In the Reactions with Relativistic Radioactive Beams (R3B) project, the UK collaboration was responsible for the construction of the silicon tracker for the recoil detector array. The research that will be carried out at R3B hopes to shed light on the structure of the nucleus close to the limits of stability.

The High-Resolution Decay Spectroscopy experiment is looking to study the process by which many of the heavier elements are formed in supernovae. The UK was involved in the development of a new gamma-ray array that will be capable of detecting gamma-ray coincidences to an extremely high time resolution.

As part of the High-Resolution in-flight Spectroscopy (HISPEC) experiment, the UK developed the Lund-York-Cologne-CAlorimeter array and integrated AGATA into the experiment. The HISPEC project hopes to measure electromagnetic transitions in exotic, unstudied nuclei.

Why we're doing it

A nucleus is a system of protons and neutrons, themselves composed of further sub-constituents (quarks), held together by the strong force.

The broad aim of nuclear physics research is to study the properties and structure of nuclei, and the mechanisms involved in their creation. This poses questions about the limits of nuclear stability, the fundamental physical processes that governed the formation of light nuclei in the first moments after the Big Bang, and the subsequent synthesis of heavier nuclei within stars.

Nuclear physics research provides technologies which are transferable to wider applications, benefiting society in a range of areas including medicine, power production and security.

Nuclear physics aims to answer fundamental questions such as:

  • what is the nature of nuclear matter?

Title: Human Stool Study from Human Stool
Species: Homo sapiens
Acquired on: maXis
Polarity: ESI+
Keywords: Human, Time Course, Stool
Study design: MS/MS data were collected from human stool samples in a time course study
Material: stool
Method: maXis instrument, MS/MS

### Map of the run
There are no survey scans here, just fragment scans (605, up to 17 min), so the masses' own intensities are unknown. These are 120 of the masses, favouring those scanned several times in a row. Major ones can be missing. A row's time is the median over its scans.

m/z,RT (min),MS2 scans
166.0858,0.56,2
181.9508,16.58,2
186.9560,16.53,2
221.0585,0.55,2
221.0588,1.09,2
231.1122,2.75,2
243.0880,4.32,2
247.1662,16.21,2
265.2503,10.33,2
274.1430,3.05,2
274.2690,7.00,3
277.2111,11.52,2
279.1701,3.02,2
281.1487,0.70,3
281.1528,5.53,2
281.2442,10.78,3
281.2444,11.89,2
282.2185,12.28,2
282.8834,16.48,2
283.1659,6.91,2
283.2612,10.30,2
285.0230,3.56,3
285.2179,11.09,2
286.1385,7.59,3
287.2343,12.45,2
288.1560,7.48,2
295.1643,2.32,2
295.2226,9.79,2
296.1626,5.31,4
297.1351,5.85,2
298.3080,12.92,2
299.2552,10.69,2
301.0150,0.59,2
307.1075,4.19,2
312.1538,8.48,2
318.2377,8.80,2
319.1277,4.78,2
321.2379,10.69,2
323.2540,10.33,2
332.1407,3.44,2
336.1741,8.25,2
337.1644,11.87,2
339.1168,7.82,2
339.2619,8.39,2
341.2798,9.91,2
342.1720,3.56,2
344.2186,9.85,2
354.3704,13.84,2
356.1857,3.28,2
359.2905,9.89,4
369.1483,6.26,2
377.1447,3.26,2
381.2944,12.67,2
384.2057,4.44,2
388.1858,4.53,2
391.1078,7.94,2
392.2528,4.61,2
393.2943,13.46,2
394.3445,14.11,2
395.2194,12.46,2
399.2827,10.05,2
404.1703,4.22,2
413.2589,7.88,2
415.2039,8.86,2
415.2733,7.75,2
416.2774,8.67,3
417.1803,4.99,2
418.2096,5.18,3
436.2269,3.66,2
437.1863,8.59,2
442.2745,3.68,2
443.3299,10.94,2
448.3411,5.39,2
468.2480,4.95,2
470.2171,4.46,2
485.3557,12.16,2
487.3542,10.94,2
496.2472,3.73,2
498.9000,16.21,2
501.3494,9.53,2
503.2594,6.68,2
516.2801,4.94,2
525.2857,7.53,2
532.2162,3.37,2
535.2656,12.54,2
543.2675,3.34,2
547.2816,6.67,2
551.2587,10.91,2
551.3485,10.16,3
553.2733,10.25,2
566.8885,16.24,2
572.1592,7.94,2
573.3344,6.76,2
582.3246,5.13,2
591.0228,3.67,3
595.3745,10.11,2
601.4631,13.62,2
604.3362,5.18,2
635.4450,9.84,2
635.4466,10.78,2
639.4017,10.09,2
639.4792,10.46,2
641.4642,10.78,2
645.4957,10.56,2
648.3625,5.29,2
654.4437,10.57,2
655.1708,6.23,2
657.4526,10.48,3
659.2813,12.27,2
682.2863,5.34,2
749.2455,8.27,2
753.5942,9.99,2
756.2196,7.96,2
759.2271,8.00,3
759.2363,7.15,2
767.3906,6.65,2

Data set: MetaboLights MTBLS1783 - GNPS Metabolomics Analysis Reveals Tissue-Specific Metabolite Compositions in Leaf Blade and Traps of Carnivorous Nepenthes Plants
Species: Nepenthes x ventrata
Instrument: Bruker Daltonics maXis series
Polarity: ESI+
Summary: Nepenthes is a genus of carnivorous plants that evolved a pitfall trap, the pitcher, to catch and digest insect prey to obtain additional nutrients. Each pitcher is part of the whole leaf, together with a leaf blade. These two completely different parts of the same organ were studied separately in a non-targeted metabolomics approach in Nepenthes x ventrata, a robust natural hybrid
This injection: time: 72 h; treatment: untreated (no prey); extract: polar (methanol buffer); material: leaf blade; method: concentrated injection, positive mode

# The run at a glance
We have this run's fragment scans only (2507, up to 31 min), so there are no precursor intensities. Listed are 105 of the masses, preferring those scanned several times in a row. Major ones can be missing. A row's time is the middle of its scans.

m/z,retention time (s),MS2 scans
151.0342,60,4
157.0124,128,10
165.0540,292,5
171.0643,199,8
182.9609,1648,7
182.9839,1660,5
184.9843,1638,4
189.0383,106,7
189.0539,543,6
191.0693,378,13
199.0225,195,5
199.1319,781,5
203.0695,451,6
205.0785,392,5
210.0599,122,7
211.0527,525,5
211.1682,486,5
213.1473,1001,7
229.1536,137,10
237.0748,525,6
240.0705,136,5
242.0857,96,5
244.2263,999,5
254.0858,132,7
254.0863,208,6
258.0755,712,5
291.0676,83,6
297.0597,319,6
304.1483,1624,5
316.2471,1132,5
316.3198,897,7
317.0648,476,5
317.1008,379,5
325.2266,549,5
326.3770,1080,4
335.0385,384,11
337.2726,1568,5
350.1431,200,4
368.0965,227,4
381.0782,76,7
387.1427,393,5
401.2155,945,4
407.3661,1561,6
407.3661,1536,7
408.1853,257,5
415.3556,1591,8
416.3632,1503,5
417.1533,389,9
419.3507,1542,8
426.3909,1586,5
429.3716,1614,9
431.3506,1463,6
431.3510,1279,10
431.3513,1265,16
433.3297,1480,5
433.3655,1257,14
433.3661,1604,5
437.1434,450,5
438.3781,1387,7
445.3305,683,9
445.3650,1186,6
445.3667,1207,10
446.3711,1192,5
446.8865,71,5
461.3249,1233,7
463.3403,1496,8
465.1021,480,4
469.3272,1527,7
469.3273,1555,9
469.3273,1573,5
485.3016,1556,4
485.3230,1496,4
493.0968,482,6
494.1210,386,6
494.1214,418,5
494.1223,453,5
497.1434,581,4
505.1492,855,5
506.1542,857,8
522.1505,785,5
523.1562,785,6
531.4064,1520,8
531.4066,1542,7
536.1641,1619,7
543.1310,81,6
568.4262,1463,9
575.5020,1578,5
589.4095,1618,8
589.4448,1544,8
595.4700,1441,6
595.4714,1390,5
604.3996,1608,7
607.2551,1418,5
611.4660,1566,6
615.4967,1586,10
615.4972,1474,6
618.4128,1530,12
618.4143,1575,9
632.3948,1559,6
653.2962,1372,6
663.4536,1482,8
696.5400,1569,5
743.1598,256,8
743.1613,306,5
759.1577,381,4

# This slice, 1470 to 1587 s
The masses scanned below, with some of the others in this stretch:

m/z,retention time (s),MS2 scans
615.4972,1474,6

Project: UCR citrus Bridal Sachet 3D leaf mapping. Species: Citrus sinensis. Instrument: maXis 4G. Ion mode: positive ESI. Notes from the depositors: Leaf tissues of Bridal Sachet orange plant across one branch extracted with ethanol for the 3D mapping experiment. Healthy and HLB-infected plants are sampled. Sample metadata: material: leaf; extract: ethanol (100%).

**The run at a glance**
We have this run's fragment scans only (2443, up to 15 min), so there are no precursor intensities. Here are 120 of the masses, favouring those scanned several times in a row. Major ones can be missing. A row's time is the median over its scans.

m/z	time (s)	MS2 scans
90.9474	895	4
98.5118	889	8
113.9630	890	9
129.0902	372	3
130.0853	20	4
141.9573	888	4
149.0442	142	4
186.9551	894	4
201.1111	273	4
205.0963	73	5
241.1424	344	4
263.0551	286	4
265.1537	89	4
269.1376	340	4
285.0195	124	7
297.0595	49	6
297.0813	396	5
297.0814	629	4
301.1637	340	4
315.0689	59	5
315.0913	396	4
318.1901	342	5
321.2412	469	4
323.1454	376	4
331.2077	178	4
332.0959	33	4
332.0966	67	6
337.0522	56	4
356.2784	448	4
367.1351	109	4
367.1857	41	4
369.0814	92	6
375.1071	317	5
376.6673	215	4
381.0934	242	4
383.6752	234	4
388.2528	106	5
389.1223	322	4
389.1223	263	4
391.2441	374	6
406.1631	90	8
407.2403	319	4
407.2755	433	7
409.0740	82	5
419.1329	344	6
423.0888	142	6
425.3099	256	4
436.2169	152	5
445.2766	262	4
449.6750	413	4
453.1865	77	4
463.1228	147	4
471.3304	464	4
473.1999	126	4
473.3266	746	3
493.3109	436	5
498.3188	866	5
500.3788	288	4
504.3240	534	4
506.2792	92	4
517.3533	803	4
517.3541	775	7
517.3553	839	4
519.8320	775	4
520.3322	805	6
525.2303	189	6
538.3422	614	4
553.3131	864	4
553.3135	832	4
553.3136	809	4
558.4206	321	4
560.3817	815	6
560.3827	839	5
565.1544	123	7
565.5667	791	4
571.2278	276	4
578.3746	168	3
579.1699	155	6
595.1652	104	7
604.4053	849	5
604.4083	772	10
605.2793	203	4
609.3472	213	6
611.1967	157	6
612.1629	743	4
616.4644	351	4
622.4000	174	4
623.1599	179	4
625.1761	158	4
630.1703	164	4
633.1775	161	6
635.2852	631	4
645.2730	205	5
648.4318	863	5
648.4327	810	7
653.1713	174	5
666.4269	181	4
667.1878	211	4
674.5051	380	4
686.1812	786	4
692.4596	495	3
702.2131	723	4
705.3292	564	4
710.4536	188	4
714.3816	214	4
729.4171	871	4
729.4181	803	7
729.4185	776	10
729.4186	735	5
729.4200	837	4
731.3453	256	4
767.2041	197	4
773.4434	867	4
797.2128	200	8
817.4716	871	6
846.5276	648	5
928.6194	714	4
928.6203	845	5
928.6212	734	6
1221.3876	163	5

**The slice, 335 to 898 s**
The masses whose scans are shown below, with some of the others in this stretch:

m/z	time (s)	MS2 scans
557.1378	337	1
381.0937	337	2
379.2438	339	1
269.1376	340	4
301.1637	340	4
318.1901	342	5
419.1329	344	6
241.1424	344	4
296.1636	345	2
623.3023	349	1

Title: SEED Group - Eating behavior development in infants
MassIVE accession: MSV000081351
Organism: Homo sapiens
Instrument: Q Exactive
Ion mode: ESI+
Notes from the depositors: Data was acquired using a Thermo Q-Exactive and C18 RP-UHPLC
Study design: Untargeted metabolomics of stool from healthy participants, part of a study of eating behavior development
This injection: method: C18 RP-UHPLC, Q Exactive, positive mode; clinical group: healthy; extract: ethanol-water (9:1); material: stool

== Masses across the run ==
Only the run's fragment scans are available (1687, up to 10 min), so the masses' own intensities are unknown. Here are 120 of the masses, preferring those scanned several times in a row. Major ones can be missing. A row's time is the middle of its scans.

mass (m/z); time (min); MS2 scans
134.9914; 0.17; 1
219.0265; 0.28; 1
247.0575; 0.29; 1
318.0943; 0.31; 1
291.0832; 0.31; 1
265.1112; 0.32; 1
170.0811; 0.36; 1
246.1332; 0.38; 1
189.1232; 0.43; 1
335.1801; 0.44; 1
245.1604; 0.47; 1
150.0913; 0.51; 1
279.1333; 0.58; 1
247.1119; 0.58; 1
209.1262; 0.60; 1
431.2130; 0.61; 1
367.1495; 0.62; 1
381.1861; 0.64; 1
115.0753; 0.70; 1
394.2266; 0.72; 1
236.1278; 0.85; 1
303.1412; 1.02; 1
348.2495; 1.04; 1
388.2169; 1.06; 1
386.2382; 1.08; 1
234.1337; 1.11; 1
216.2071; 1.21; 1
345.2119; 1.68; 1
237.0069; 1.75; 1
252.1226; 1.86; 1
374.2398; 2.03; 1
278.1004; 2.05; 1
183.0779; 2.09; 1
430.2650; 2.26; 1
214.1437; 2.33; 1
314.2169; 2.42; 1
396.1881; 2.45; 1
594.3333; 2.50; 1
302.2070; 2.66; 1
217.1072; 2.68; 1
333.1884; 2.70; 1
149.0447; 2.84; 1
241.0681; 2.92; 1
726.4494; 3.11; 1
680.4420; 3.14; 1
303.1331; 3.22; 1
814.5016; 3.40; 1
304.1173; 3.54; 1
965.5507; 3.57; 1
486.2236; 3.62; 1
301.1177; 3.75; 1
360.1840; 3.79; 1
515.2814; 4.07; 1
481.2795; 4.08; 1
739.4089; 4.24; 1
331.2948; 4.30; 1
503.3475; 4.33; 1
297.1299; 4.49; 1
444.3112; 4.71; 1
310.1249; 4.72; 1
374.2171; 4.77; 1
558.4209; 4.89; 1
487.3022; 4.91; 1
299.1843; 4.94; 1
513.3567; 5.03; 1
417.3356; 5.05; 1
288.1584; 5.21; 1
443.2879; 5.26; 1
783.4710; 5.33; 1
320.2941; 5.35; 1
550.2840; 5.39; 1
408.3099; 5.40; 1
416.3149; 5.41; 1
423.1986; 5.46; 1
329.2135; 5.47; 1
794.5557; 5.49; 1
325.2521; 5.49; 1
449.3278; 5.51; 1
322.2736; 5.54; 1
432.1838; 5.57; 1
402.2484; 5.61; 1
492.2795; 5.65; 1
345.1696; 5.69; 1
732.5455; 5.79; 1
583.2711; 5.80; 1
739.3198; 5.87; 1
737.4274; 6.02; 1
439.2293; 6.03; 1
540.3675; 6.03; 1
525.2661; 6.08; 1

• how do quarks and gluons form hadrons?
  • are there new phases of strongly interacting matter?
  • what are the fundamental particles and fields?
  • how do nuclear reactions power astrophysical processes and create the chemical elements?

Opportunities, support and resources available

Funding opportunities

Funding for nuclear physics exploitation can be obtained through the nuclear physics consolidated grants round.

Search for funding opportunities.

Who to contact

Nuclear physics programme

Jamie Parkin, Head of Nuclear Physics and Particle Astrophysics


Melanie Kidd, Programme Manager Particle Astrophysics and Nuclear Physics


Governance, management and panels

The Nuclear Physics Advisory Panel provides a link between STFC Science Board and the nuclear physics community, and represents the needs of the community to STFC.

STFC’s Nuclear Physics Group is based at the Daresbury Laboratory. The group’s main role is to support and contribute to the UK’s nuclear structure research programme.

The members of Nuclear Physics Group offer expertise in a number of different specialised areas. They are involved in the design and installation of equipment in facilities around the world. The group responds to requests for support from the UK nuclear physics community and others. The nuclear physicists in the group also have their own research programmes which are carried out at international facilities, often in collaboration with other groups.

Last updated: 31 July 2023